As the U.S. military presence in the Middle East winds down, Asia and the Pacific are receiving increased attention from the American national security community. The Obama administration has announced a “rebalancing” of the U.S. military posture in the region, in reaction primarily to the startling improvement in Chinese air and naval capabilities over the last decade or so. This timely study sets out to assess the implications of this shift for the long-established U.S. military presence in Asia and the Pacific. This presence is anchored in a complex basing infrastructure that scholars—and Americans generally—too often take for granted. In remedying this state of affairs, this volume offers a detailed survey and analysis of this infrastructure, its history, the political complications it has frequently given rise to, and its recent and likely future evolution.
American seapower requires a robust constellation of bases to support global power projection. Given the rise of China and the emergence of the Asia-Pacific as the center of global economic growth and strategic contention, nowhere is American basing access more important than in this region. Yet manifold political and military challenges, stemming not least of which from rapidly-improving Chinese long-range precision strike capabilities, complicate the future of American access and security here. This book addresses what will be needed to maintain the fundaments of U.S. seapower and force projection in the Asia-Pacific, and where the key trend lines are headed in that regard.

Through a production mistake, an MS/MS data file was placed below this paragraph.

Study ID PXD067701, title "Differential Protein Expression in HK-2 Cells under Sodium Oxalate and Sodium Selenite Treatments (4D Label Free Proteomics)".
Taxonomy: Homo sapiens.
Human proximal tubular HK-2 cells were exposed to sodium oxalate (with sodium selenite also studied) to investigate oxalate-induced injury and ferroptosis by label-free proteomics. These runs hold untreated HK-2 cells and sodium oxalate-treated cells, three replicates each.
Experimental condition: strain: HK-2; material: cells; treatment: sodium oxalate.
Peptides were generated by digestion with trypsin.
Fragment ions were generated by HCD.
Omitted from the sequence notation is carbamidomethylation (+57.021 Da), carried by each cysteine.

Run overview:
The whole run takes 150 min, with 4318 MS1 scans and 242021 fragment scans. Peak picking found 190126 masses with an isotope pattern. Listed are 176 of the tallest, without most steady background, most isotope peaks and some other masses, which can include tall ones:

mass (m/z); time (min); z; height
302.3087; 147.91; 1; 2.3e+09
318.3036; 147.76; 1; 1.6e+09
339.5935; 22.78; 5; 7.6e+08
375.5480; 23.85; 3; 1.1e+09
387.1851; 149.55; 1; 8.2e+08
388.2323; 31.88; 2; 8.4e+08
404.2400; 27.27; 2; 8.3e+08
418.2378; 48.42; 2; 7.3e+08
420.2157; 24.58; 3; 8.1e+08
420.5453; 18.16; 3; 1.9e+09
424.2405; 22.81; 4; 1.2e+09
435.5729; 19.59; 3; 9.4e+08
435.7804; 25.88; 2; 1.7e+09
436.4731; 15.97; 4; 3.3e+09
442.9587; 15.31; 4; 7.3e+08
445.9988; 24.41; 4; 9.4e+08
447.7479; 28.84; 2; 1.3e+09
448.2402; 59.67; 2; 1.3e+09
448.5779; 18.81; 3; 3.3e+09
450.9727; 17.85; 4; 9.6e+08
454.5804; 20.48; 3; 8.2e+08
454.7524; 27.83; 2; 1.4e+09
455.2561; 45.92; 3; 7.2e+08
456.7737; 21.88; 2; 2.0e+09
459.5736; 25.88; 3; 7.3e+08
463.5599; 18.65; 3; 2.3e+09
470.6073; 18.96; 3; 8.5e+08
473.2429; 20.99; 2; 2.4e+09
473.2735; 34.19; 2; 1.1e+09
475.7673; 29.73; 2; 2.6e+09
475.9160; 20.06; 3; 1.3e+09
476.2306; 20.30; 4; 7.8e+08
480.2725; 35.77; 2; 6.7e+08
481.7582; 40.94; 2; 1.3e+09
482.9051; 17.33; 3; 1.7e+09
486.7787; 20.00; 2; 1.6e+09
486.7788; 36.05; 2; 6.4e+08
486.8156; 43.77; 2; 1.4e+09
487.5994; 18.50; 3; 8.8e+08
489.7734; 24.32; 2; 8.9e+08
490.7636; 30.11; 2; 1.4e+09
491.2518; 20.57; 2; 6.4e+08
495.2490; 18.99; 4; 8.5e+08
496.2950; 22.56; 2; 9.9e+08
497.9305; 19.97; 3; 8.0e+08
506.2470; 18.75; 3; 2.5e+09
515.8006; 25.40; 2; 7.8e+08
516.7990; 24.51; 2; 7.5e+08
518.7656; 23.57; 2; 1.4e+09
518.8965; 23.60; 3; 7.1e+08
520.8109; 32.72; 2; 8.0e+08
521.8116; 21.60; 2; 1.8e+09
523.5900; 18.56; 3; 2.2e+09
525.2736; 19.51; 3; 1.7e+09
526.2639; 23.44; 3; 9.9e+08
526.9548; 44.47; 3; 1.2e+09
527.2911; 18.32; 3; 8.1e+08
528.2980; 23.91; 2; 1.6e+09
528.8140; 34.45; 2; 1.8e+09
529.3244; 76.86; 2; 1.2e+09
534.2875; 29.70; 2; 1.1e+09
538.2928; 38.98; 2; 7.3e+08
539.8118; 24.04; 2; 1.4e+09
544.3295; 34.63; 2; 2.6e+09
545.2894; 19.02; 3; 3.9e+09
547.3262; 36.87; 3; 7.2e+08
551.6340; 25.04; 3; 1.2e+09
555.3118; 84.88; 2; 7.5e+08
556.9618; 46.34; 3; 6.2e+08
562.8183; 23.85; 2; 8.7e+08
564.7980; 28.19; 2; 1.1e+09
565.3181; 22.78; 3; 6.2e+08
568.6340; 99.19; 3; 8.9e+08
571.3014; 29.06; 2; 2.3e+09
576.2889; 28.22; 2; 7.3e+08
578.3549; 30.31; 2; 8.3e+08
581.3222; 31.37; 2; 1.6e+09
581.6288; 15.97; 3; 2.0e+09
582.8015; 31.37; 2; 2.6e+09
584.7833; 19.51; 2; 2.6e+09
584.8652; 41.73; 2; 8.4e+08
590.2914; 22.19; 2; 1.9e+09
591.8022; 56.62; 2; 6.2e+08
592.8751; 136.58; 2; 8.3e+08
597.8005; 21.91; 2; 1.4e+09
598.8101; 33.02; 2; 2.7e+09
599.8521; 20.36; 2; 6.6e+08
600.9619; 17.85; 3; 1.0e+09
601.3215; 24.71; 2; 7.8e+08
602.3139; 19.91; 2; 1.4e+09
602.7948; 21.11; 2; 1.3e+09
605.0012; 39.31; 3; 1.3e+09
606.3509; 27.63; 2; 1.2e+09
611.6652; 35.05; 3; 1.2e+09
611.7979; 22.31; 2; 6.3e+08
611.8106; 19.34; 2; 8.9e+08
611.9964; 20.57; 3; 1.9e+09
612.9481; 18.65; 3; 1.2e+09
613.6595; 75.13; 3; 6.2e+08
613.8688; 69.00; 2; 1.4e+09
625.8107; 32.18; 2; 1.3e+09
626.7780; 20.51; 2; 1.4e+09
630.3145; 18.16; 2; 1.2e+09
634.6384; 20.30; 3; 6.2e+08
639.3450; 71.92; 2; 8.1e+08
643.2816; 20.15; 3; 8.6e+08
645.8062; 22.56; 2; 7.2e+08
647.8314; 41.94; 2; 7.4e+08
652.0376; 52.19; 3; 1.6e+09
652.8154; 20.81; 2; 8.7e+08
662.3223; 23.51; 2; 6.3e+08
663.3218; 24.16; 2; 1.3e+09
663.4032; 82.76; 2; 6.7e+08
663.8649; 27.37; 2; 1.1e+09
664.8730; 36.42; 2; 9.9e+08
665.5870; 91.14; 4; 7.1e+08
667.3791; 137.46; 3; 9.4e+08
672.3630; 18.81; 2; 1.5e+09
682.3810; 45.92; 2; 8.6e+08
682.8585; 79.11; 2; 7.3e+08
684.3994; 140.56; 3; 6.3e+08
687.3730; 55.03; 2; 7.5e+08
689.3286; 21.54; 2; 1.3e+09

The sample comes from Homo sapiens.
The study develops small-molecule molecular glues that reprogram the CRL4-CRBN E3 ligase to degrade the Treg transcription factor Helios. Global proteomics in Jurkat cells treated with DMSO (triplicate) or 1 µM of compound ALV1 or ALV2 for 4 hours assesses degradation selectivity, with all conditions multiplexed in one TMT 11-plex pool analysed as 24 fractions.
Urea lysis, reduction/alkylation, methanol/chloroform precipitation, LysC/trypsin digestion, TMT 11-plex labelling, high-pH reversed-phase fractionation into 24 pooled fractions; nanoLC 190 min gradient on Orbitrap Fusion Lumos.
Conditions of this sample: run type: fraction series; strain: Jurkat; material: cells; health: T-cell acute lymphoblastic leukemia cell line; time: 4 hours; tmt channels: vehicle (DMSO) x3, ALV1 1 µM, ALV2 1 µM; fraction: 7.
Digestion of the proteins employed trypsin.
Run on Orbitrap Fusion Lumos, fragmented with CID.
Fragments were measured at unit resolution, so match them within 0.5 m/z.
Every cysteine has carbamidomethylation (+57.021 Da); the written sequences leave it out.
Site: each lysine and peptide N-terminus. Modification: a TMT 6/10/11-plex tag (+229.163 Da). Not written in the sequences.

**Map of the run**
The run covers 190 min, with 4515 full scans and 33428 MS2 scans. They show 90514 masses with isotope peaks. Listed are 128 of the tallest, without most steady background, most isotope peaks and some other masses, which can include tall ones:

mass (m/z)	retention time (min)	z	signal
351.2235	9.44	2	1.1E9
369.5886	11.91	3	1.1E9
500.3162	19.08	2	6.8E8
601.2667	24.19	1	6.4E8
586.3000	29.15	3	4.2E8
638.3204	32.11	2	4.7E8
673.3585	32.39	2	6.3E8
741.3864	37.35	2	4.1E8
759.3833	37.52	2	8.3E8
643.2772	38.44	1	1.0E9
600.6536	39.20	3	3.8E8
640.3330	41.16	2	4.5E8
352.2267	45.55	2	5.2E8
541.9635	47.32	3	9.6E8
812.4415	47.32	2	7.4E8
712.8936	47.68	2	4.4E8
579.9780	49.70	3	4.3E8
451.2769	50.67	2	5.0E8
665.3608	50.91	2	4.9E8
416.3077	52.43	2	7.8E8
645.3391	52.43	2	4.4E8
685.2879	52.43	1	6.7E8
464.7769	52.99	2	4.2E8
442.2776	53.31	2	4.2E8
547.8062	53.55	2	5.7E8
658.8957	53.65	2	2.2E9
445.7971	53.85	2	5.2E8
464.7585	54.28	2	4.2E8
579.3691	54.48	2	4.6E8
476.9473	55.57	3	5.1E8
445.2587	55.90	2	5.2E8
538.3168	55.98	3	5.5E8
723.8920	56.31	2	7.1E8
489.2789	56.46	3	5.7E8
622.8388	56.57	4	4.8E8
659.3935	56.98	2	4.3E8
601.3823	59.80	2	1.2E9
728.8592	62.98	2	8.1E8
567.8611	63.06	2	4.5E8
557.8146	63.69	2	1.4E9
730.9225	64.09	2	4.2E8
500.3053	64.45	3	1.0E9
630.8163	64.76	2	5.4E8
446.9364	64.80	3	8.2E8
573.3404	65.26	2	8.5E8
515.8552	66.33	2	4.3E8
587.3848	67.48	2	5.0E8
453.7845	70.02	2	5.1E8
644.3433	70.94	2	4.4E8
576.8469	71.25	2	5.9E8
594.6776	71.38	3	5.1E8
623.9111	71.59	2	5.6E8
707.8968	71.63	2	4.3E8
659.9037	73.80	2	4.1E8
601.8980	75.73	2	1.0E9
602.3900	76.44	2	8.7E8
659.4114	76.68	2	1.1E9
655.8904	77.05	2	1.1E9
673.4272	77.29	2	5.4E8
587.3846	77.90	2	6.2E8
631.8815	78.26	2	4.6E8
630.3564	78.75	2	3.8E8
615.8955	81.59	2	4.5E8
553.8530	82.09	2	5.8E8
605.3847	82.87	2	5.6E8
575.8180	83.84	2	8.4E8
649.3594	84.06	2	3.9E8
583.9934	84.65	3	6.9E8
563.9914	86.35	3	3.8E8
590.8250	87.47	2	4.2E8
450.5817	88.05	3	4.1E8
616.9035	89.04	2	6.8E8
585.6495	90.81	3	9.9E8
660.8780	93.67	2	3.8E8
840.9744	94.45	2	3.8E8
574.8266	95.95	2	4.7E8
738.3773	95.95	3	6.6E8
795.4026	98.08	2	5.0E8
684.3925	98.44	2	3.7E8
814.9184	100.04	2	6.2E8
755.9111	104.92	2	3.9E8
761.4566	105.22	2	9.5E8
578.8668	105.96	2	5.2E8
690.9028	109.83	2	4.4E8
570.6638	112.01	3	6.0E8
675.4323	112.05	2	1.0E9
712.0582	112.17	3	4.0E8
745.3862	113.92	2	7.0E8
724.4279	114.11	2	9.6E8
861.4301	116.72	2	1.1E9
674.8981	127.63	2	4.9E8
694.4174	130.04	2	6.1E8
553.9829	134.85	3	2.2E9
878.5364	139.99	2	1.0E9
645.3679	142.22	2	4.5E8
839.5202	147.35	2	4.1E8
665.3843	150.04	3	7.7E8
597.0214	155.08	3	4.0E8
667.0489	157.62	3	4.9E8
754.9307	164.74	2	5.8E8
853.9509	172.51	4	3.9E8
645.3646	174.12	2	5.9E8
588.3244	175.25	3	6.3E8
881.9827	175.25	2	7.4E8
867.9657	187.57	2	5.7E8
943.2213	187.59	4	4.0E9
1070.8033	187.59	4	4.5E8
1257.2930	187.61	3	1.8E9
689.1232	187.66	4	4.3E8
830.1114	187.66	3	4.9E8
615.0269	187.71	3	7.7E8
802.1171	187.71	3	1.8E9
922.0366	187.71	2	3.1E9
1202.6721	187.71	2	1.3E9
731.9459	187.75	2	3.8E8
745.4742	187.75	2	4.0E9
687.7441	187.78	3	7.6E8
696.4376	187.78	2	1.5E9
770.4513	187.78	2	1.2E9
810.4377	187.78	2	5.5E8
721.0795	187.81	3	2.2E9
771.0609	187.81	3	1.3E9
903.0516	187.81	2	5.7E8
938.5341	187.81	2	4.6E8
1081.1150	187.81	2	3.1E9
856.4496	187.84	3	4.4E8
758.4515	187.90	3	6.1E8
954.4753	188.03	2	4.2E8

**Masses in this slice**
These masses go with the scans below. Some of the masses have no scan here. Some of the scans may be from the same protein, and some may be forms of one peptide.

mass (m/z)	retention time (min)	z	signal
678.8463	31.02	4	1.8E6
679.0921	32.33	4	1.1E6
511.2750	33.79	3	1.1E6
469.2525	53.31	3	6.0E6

This book demonstrates that U.S. Asia-Pacific basing and access is increasingly vital, yet increasingly vulnerable. It demands far more attention than the limited coverage it has received to date, and cannot be taken for granted. More must be done to preserve capabilities and access upon which American and allied security and prosperity depend.